A triangle chart pattern depicts a conflict between bulls and bears by including price moving into a tighter and tighter range over time.
The triangle pattern is classified as a “continuation pattern,” which means that after the pattern is completed, the price is expected to continue in the trend direction it was traveling before the pattern occurred.
When a triangle pattern has at least five touches of support, resistance is regarded as forming.
For example, three touches of the support line and two of the resistance line. Alternatively, vice versa.
Triangle chart formations are classified into three varieties, similar to the three little pigs: symmetrical, ascending, and descending.
A symmetrical triangle is a chart formation in which the slope of the price highs and the slope of the price lows converge to form a triangle.
What’s happening is that the market is producing lower highs and higher lows during this formation.
This indicates that neither buyers nor sellers are pushing the price far enough to establish a definite trend.
If this were a war between buyers and sellers, it would end in a tie.
This is a sort of consolidation as well.
The figure above shows that neither buyers nor sellers were able to increase the price in their favor. When this occurs, we have lower highs and higher lows.
As these two slopes approach one other, it indicates that a breakout is imminent. We don’t know which way the market will break out, but we do know that it will most likely break out. One side of the market will eventually cave.
So, how can we profit from this?
We can put entry orders above the slope of the lower highs of the symmetrical triangle and below the slope of the higher lows.
We can just hitch a ride in whatever way the market moves because we already know the price will break out.
If we had put an entry order above the slope of the lower highs in this example, we would have been taken along for a wonderful ride up.
If you had put another entry order that was lower than the slope of the higher lows, you would cancel it as soon as the first order was hit.
An ascending triangle is a type of triangle chart pattern that develops when a resistance level is present and the slope of higher lows is steep.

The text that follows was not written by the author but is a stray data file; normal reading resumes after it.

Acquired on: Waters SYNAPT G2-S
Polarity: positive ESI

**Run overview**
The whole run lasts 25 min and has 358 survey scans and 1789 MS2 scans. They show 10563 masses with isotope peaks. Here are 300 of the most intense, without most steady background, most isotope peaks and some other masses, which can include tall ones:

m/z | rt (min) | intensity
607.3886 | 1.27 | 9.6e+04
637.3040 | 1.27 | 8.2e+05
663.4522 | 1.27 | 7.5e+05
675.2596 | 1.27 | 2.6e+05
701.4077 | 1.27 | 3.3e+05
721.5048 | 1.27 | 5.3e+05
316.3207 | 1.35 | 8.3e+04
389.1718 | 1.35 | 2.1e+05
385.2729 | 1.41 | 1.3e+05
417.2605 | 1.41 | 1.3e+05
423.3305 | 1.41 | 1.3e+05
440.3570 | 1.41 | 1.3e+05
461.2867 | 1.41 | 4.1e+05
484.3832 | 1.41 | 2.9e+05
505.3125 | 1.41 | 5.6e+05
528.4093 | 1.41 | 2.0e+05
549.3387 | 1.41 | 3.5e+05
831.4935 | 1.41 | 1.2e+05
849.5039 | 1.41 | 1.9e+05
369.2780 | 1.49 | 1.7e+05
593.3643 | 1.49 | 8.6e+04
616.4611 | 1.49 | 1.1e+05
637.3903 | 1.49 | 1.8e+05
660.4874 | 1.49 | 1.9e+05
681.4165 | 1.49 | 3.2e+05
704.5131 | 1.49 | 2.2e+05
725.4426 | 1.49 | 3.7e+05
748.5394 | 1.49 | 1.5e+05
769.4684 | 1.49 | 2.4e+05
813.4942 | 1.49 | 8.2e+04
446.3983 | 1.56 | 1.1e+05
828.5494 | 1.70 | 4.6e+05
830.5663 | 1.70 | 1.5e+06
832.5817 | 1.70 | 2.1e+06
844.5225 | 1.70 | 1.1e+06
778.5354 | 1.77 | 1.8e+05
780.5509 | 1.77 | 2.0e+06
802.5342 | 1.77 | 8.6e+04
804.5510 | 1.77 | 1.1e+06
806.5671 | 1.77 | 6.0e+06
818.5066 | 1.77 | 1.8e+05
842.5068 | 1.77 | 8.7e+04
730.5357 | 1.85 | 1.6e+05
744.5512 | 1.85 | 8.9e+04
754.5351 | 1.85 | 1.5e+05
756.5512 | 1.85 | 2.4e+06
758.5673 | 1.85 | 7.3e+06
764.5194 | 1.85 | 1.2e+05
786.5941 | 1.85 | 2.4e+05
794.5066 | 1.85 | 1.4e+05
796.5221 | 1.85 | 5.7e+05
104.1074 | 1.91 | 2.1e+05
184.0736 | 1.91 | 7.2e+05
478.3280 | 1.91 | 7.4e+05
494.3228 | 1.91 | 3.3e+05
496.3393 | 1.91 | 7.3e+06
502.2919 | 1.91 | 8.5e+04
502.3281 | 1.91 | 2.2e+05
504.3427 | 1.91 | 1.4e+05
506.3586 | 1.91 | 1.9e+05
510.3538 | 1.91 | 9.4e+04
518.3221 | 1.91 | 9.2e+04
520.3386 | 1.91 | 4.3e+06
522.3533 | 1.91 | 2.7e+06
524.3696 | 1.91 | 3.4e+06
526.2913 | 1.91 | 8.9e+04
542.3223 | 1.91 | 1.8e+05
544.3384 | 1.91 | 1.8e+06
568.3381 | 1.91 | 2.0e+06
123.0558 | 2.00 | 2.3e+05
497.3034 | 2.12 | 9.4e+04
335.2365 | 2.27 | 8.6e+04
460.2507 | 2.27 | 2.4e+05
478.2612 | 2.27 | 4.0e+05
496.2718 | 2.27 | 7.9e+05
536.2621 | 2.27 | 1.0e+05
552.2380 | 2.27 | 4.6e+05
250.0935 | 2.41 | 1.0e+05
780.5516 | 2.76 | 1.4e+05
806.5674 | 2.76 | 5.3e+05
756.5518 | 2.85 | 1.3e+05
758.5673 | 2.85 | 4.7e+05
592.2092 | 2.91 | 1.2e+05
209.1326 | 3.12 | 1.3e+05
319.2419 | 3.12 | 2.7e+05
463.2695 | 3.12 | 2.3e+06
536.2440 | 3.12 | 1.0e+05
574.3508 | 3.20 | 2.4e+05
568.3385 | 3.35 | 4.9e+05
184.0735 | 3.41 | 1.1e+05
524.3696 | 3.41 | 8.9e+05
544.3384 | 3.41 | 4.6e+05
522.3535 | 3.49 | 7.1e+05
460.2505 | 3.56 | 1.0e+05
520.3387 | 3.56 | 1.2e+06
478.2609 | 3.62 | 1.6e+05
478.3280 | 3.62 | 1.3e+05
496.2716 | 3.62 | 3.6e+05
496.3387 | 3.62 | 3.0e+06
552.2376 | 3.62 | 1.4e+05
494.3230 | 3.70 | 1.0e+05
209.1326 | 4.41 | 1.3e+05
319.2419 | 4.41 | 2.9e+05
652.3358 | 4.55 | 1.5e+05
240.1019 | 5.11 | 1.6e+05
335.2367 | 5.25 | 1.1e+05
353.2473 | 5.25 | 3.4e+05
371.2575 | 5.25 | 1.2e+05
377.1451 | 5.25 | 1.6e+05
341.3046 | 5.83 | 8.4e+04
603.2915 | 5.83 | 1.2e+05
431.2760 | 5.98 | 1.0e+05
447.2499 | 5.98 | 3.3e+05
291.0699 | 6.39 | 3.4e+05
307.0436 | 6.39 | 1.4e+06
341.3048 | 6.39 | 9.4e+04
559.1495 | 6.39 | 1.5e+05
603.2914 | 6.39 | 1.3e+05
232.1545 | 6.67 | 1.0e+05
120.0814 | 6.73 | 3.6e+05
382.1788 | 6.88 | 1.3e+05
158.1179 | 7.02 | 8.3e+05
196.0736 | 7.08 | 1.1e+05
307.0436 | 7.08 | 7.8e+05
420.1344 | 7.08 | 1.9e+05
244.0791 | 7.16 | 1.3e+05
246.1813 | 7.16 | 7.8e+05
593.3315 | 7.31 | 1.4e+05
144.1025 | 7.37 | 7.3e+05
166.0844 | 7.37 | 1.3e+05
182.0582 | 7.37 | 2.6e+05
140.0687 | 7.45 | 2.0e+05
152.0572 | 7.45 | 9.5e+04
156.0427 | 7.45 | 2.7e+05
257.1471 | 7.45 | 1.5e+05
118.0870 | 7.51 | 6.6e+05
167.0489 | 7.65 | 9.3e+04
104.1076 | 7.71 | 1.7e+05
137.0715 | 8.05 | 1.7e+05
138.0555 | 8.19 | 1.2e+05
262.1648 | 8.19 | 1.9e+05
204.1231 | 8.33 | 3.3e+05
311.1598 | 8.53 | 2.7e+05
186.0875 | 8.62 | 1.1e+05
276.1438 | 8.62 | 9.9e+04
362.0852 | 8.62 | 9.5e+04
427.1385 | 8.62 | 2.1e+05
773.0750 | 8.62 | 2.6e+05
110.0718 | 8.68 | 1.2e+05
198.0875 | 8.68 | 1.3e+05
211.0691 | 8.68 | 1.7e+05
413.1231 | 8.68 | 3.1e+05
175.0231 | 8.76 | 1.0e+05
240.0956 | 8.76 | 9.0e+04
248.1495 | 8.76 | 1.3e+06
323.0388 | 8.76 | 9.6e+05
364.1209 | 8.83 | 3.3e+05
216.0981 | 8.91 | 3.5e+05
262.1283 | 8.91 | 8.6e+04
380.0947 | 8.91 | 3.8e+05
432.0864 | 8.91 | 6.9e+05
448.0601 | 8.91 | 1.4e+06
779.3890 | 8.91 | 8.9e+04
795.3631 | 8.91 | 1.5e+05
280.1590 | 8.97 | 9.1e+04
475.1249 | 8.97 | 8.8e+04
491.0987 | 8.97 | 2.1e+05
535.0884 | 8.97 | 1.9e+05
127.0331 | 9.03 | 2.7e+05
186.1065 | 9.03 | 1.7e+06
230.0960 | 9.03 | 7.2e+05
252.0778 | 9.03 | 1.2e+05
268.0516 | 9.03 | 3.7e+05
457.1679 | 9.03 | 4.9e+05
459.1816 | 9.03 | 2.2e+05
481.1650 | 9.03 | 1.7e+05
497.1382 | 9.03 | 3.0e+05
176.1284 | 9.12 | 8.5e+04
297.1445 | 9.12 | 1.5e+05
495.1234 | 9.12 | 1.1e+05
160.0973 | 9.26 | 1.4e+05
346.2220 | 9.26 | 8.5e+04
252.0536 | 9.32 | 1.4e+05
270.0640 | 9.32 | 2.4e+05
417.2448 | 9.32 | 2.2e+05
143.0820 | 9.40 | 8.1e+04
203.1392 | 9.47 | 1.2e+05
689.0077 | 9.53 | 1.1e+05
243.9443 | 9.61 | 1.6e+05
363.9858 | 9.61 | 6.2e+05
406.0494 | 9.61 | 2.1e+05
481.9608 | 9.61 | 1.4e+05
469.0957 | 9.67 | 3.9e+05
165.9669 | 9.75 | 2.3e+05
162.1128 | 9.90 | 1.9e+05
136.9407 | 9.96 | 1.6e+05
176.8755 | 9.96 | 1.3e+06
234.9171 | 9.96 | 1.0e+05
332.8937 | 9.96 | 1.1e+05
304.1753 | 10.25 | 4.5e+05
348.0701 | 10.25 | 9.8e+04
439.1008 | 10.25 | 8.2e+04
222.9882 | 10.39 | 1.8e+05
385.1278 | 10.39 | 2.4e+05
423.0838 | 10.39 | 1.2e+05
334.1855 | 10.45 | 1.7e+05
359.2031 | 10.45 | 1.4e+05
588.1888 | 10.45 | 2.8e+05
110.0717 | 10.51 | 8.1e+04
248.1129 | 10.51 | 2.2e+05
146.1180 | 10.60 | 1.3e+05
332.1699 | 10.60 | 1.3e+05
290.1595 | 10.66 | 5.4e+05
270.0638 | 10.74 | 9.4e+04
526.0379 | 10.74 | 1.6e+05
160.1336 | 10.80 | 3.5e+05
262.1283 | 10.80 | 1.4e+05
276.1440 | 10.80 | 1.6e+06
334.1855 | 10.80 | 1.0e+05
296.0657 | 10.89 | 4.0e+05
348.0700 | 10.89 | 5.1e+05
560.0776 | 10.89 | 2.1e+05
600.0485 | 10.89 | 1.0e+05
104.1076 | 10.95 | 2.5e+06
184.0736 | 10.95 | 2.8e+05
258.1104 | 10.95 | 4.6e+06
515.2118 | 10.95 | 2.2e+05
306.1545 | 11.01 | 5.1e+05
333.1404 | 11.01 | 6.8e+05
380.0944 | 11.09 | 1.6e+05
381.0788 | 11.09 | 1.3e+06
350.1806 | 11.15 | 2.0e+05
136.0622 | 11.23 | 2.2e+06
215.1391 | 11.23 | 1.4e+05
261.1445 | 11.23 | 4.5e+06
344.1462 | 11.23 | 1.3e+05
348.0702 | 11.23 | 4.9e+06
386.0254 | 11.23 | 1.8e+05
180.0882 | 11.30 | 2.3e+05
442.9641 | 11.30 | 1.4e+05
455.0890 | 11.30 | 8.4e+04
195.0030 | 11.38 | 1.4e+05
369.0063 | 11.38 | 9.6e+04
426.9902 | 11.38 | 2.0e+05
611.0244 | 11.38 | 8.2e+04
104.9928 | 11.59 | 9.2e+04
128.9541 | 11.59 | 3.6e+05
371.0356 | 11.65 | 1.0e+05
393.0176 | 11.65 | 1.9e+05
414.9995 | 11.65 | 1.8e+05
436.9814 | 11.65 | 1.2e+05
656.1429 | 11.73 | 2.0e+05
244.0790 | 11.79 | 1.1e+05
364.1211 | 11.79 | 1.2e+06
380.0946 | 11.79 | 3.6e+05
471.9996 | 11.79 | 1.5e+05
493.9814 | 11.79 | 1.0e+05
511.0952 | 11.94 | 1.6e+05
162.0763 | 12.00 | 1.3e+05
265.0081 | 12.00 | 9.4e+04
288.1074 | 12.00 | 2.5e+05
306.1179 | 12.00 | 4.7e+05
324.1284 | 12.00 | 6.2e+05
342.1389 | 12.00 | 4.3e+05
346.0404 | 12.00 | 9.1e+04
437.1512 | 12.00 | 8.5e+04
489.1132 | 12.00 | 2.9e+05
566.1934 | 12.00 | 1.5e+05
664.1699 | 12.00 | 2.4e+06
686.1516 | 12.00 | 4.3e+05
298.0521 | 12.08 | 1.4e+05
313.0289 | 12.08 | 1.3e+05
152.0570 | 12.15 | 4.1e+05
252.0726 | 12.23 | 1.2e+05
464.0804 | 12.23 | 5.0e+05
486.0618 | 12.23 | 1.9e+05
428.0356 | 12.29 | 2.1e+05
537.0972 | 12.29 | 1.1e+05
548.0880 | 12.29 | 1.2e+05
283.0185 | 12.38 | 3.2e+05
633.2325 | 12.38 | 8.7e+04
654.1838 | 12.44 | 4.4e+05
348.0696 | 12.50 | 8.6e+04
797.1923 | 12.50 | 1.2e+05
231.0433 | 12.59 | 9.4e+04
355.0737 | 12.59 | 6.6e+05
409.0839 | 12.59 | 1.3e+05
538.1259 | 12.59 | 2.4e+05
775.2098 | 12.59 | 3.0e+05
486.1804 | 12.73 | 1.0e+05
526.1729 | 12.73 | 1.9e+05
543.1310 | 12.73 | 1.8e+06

During this period, there appears to be a level that buyers are unable to surpass. However, as indicated by higher lows, they are steadily pushing the price up.
The buyers may be seen gaining momentum in the chart above since they are making higher lows. They continue to exert pressure on that resistance level, and as a result, a breakthrough is unavoidable.
The question now is, “Where will it go?” Will buyers be able to break through that level, or will resistance be too strong?”
Many charting publications will advise you that the buyers will usually win this struggle and the price will break out past the resistance.
However, our experience has shown that this is not always the case.
Sometimes the level of resistance is too high, and there is simply not enough buying power to push it through.
The majority of the time, the price will rise. The point we’re trying to make is that you shouldn’t be consumed with the direction the price goes, but rather that you should be prepared for movement in ANY direction.
In this situation, an entry order would be placed above the resistance line and below the slope of the higher lows.
In this case, the buyers lost the struggle, and the price plummeted! The descent was nearly the same length as the height of the triangle structure.
We could have gotten some pips off that dive if we had positioned our short order below the bottom of the triangle.
As you may have guessed, descending triangles are the opposite of ascending triangles (we knew you were clever!).
The top line in descending triangle chart patterns is formed by a run of lower highs. The lower line is a support level that the price does not appear to be able to breach.
In the chart above, we can see that the price is steadily establishing lower highs, indicating that sellers are beginning to gain ground on purchasers.
Most of the time, and we do mean MOST of the time, the price will finally break through the support line and continue to decrease.
However, in certain circumstances, the support line will be too strong, causing the price to bounce off of it and move sharply upward.
The good news is that we are unconcerned with the price. We just know something is about to happen.
We would put entry orders above the upper line (lower highs) and below the support line in this situation.
In this instance, the price broke over the top of the triangular pattern.
Following the upward breakout, it surged higher by roughly the same vertical distance as the triangle’s height.
Placing an entry order above the top of the triangle with a target as high as the formation’s height would have resulted in substantial profits.